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Arizona’s 2020 Vision: Employers Will Want to Keep an Eye on These Changes

As Arizona employers prepare for 2020, key minimum wages and exempt salary levels under city, state, and federal law will go into effect. Additionally, employers will want to remain aware of potential legislation and/or voter propositions on recreational marijuana and raises in the healthcare industry in Arizona.

Arizona and Flagstaff Minimum Wage Increases

Under Arizona’s Fair Wages and Healthy Families Act, the Arizona state minimum wage will once again increase on January 1, 2020. All non-tipped employees must be paid at least $12.00 per hour. Additionally, the Flagstaff minimum wage will increase to $13.00 per hour on January 1, 2020.

Although Flagstaff is currently the only Arizona city with a minimum wage higher than Arizona state’s requirement, other cities recently received legal clearance to follow Flagstaff’s lead. In 2019, the Arizona Supreme Court denied review of the Arizona Court of Appeals, Division One, decision in Meyer v. Arizona, in which the court of appeals held that cities and municipalities in Arizona may enact their own employee benefits ordinances. As the law currently stands, it appears the Arizona legislature does not have the authority to prohibit cities and municipalities from enacting laws such as local minimum wage ordinances.

U.S. Department of Labor Overtime Rule

The U.S. Department of Labor has finalized the new overtime rule, which will go into effect on January 1, 2020. The new overtime salary threshold is predicted to affect approximately 1.3 million American workers. The new overtime rule increases the “standard salary level” from $455 to $684 per week ($35,568 per year). Employers may use nondiscretionary bonuses and incentives to satisfy up to 10 percent of the standard salary level. The new overtime rule also increases the salary level for highly compensated employees from $100,000 to $107,432.

Recreational Marijuana Voter Initiative and Possible Legislation

Arizona narrowly voted against legalizing recreational marijuana in 2016, but a new voter initiative will appear on the 2020 ballot if 237,645 required signatures are received by July 2, 2020. If enacted, the Smart and Safe Arizona Act voter initiative would make recreational marijuana legal for Arizonans who are at least 21 years old. The Smart and Safe Arizona Act would require the Arizona Department of Health Services to regulate recreational marijuana, and revenue raised from the 16 percent excise tax would help fund community colleges and public safety. The Smart and Safe Arizona Act offers no explicit protections for employees but instead states that the law will “not restrict the rights of employers to maintain a drug-and-alcohol-free workplace.”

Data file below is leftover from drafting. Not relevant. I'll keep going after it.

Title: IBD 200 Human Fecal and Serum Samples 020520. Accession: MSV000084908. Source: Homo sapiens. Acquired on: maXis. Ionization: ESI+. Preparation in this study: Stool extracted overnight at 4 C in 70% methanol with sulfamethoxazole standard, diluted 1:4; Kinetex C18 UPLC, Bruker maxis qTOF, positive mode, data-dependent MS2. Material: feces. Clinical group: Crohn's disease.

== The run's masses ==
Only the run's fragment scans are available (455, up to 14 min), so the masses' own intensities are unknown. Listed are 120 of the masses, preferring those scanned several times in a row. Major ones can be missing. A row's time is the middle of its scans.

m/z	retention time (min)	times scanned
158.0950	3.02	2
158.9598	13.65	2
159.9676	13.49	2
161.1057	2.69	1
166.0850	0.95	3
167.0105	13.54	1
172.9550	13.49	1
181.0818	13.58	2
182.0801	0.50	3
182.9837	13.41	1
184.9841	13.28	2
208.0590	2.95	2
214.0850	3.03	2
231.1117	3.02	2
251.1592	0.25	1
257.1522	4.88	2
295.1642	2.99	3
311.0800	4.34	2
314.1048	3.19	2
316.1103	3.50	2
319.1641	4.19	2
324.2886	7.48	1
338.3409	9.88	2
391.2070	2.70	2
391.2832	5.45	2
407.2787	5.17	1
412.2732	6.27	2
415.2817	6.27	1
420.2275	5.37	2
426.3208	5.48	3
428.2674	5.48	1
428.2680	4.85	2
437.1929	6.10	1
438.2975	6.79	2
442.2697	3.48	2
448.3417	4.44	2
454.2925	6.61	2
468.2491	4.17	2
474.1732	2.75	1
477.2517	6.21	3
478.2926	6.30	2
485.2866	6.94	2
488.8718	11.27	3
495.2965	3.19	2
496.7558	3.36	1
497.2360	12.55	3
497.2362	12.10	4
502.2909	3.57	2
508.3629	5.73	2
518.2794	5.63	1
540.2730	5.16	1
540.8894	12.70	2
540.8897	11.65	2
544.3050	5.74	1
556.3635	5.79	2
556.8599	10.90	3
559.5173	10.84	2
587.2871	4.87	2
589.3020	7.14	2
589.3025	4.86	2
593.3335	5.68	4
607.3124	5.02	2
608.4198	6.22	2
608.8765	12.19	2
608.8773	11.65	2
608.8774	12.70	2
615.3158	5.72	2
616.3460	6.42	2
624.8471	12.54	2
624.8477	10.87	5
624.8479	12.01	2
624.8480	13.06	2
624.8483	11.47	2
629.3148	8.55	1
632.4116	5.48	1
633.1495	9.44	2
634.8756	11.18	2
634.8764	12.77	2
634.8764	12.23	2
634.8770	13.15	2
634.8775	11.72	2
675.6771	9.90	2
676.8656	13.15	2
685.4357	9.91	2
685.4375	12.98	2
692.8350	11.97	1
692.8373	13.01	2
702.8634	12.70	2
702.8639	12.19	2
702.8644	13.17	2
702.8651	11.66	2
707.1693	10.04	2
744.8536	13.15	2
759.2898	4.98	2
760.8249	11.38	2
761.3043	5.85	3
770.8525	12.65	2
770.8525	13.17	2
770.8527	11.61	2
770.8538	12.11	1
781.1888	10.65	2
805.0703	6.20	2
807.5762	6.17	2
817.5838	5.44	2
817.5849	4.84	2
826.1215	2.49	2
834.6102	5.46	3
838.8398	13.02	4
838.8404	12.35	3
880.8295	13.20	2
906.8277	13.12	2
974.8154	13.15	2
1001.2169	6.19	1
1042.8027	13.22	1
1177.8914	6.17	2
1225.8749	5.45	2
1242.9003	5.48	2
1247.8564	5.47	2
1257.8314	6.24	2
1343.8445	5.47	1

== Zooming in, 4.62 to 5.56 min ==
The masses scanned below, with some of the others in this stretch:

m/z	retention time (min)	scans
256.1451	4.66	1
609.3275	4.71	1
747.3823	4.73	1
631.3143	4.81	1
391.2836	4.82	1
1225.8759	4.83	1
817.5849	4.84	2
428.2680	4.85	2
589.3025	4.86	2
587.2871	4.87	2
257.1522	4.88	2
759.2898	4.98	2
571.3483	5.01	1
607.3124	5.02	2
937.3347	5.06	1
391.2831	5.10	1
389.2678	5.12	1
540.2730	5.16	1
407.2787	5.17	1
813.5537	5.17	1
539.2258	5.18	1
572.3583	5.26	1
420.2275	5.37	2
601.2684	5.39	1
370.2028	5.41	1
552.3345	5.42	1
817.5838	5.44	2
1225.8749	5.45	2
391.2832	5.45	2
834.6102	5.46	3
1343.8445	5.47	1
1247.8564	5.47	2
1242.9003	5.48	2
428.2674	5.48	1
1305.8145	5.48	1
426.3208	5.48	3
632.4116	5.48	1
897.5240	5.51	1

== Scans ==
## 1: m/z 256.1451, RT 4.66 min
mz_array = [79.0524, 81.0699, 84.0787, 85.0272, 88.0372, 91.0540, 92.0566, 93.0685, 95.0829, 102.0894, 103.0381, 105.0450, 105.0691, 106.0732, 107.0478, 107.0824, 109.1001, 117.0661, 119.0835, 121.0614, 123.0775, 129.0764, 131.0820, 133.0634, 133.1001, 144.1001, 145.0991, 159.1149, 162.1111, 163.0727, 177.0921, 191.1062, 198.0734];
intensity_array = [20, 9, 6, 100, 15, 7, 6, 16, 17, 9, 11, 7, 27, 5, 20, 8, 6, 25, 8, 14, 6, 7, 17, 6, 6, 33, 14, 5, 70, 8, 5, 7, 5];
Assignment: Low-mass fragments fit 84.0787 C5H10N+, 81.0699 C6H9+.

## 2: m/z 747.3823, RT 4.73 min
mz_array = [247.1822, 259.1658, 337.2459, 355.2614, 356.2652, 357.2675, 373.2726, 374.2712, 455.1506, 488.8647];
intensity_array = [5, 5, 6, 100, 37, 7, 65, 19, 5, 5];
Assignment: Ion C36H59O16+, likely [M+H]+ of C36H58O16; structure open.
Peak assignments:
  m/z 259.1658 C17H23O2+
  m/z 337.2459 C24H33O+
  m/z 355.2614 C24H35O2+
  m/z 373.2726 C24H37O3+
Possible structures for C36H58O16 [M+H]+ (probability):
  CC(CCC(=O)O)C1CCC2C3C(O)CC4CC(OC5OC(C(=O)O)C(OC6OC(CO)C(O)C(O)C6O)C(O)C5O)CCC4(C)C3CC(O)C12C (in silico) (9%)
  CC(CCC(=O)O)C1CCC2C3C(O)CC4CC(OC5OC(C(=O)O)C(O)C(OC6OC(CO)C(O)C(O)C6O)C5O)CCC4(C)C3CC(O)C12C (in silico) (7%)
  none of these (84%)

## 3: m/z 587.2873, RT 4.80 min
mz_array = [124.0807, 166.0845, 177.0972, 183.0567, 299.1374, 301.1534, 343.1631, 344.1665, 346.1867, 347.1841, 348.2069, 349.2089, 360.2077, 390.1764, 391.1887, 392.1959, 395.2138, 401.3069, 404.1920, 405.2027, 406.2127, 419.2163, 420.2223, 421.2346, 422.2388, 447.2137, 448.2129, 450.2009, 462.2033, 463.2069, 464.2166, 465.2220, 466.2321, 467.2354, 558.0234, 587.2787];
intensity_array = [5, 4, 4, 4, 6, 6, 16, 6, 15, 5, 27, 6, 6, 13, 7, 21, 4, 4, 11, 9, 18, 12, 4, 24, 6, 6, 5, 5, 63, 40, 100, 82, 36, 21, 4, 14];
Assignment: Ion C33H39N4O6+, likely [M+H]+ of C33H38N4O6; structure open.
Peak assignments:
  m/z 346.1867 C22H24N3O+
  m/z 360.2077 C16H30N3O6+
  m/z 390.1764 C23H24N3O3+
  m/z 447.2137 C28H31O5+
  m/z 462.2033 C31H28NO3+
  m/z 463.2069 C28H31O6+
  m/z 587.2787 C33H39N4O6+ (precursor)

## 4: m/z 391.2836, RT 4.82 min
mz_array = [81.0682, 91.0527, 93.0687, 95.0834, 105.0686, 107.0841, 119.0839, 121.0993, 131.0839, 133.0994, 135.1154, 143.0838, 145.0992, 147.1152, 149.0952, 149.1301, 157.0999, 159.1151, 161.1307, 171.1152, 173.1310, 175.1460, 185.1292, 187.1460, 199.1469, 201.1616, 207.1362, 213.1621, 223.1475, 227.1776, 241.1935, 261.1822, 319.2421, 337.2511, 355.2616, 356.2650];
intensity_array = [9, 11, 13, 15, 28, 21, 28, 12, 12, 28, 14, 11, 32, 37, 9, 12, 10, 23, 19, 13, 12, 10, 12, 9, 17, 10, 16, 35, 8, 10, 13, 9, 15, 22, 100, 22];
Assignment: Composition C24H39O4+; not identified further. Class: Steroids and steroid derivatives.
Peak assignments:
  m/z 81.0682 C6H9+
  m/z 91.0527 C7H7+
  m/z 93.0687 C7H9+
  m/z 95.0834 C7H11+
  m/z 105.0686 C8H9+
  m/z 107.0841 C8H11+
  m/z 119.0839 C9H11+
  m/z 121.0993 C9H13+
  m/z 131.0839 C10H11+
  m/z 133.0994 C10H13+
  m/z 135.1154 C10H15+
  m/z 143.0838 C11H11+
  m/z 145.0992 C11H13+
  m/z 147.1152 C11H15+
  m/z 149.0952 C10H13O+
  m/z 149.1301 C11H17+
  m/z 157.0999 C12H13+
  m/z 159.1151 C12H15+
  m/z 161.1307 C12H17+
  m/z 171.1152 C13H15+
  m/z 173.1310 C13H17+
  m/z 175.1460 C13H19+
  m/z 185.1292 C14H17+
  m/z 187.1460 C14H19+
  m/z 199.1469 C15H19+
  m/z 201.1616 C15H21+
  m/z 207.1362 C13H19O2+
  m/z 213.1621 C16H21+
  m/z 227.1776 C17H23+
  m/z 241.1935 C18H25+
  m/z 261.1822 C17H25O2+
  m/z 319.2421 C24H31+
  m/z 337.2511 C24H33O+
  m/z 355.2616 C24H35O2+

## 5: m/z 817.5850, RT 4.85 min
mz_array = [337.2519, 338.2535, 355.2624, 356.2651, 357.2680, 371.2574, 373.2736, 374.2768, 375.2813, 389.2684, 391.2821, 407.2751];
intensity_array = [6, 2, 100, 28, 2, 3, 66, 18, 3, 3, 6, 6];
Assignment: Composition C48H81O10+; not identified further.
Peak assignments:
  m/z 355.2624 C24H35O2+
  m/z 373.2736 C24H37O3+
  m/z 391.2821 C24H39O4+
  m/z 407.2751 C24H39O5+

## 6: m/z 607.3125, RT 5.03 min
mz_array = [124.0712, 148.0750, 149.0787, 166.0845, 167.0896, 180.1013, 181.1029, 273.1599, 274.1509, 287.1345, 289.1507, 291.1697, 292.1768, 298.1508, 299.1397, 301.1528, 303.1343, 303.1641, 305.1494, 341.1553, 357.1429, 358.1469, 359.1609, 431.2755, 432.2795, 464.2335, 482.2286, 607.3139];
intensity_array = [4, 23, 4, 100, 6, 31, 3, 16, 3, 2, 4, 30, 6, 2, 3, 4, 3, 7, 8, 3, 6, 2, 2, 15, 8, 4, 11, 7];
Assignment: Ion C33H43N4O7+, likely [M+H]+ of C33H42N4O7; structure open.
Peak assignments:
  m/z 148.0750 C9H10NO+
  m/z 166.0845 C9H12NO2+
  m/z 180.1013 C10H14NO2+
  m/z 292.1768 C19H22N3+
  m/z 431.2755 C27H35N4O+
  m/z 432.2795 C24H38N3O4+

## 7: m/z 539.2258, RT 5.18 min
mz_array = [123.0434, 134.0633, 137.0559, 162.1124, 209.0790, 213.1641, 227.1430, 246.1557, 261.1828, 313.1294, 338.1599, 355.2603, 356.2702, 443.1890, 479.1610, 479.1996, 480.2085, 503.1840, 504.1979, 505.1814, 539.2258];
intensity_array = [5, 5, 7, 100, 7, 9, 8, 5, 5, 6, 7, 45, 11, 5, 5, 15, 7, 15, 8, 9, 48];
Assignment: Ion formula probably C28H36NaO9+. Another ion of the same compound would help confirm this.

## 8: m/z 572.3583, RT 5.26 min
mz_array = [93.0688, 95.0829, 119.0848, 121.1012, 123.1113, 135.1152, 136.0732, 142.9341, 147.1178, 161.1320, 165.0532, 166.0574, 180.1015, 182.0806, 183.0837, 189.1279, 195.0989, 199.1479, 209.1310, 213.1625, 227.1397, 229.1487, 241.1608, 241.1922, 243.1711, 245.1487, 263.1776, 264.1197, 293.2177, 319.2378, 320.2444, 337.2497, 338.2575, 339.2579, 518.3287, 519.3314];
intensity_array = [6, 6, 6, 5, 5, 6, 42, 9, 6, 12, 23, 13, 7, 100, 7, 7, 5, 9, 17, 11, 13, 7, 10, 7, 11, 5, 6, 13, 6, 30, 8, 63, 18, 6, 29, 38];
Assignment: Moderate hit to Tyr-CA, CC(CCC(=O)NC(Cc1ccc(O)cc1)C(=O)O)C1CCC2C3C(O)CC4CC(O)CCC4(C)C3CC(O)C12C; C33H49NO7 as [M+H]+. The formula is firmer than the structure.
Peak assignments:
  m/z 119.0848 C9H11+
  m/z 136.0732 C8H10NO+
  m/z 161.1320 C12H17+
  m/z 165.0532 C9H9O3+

Another pro-cannabis group is attempting to get the competing Small Business Liberty Act on the 2020 Arizona ballot through the legislature, instead of through an initiative measure with requisite signatures. Like the Smart and Safe Arizona Act, the Small Business Liberty Act would legalize recreational marijuana. But it would also increase the number of licenses available for dispensaries. The Small Business Liberty Act would require the Board of Liquor Control to regulate marijuana, and the legislature would be free to set the excise tax amount. The Small Business Liberty Act will need to pass both houses of the Arizona legislature to make it on the ballot.

Raises for Non-Managerial Healthcare Workers Voter Initiative

An advocacy group funded by Service Employees International Union-United Healthcare Workers West (SEIU-UHW) filed a voter initiative titled the Stop Surprise Billing and Protect Patients Act. This voter initiative contains numerous provisions related to patient rights and billing. If passed, the act would also raise the minimum wage for all “direct care hospital workers” by five percent on the effective date of the act. The minimum wage for private, non-managerial healthcare employees would continue to increase by 5 percent a year for 3 more years, resulting in a 20 percent total increase. Like the recreational marijuana voter initiative, the healthcare initiative needs to receive 237,645 signatures by July 2, 2020, to reach the November ballot.

© 2020, Ogletree, Deakins, Nash, Smoak & Stewart, P.C., All Rights Reserved.National Law Review, Volume IX, Number 352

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About this Author

Nonnie Shivers, Ogletree Deakins Law Firm, Employment Litigation Attorney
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Nonnie partners with employers and managers in three primary ways: litigation avoidance through proactive counseling and training; investigations and resolutions when pre-litigation concerns arise; and litigating legally complex and factually challenging cases to defend employer’s actions.  

Nonnie advises and counsels private and public employers in all aspects of employment law. Nonnie regularly partners with clients to plan and implement reductions in force, severance plans and agreements, and pre-litigation disciplinary matters. Nonnie...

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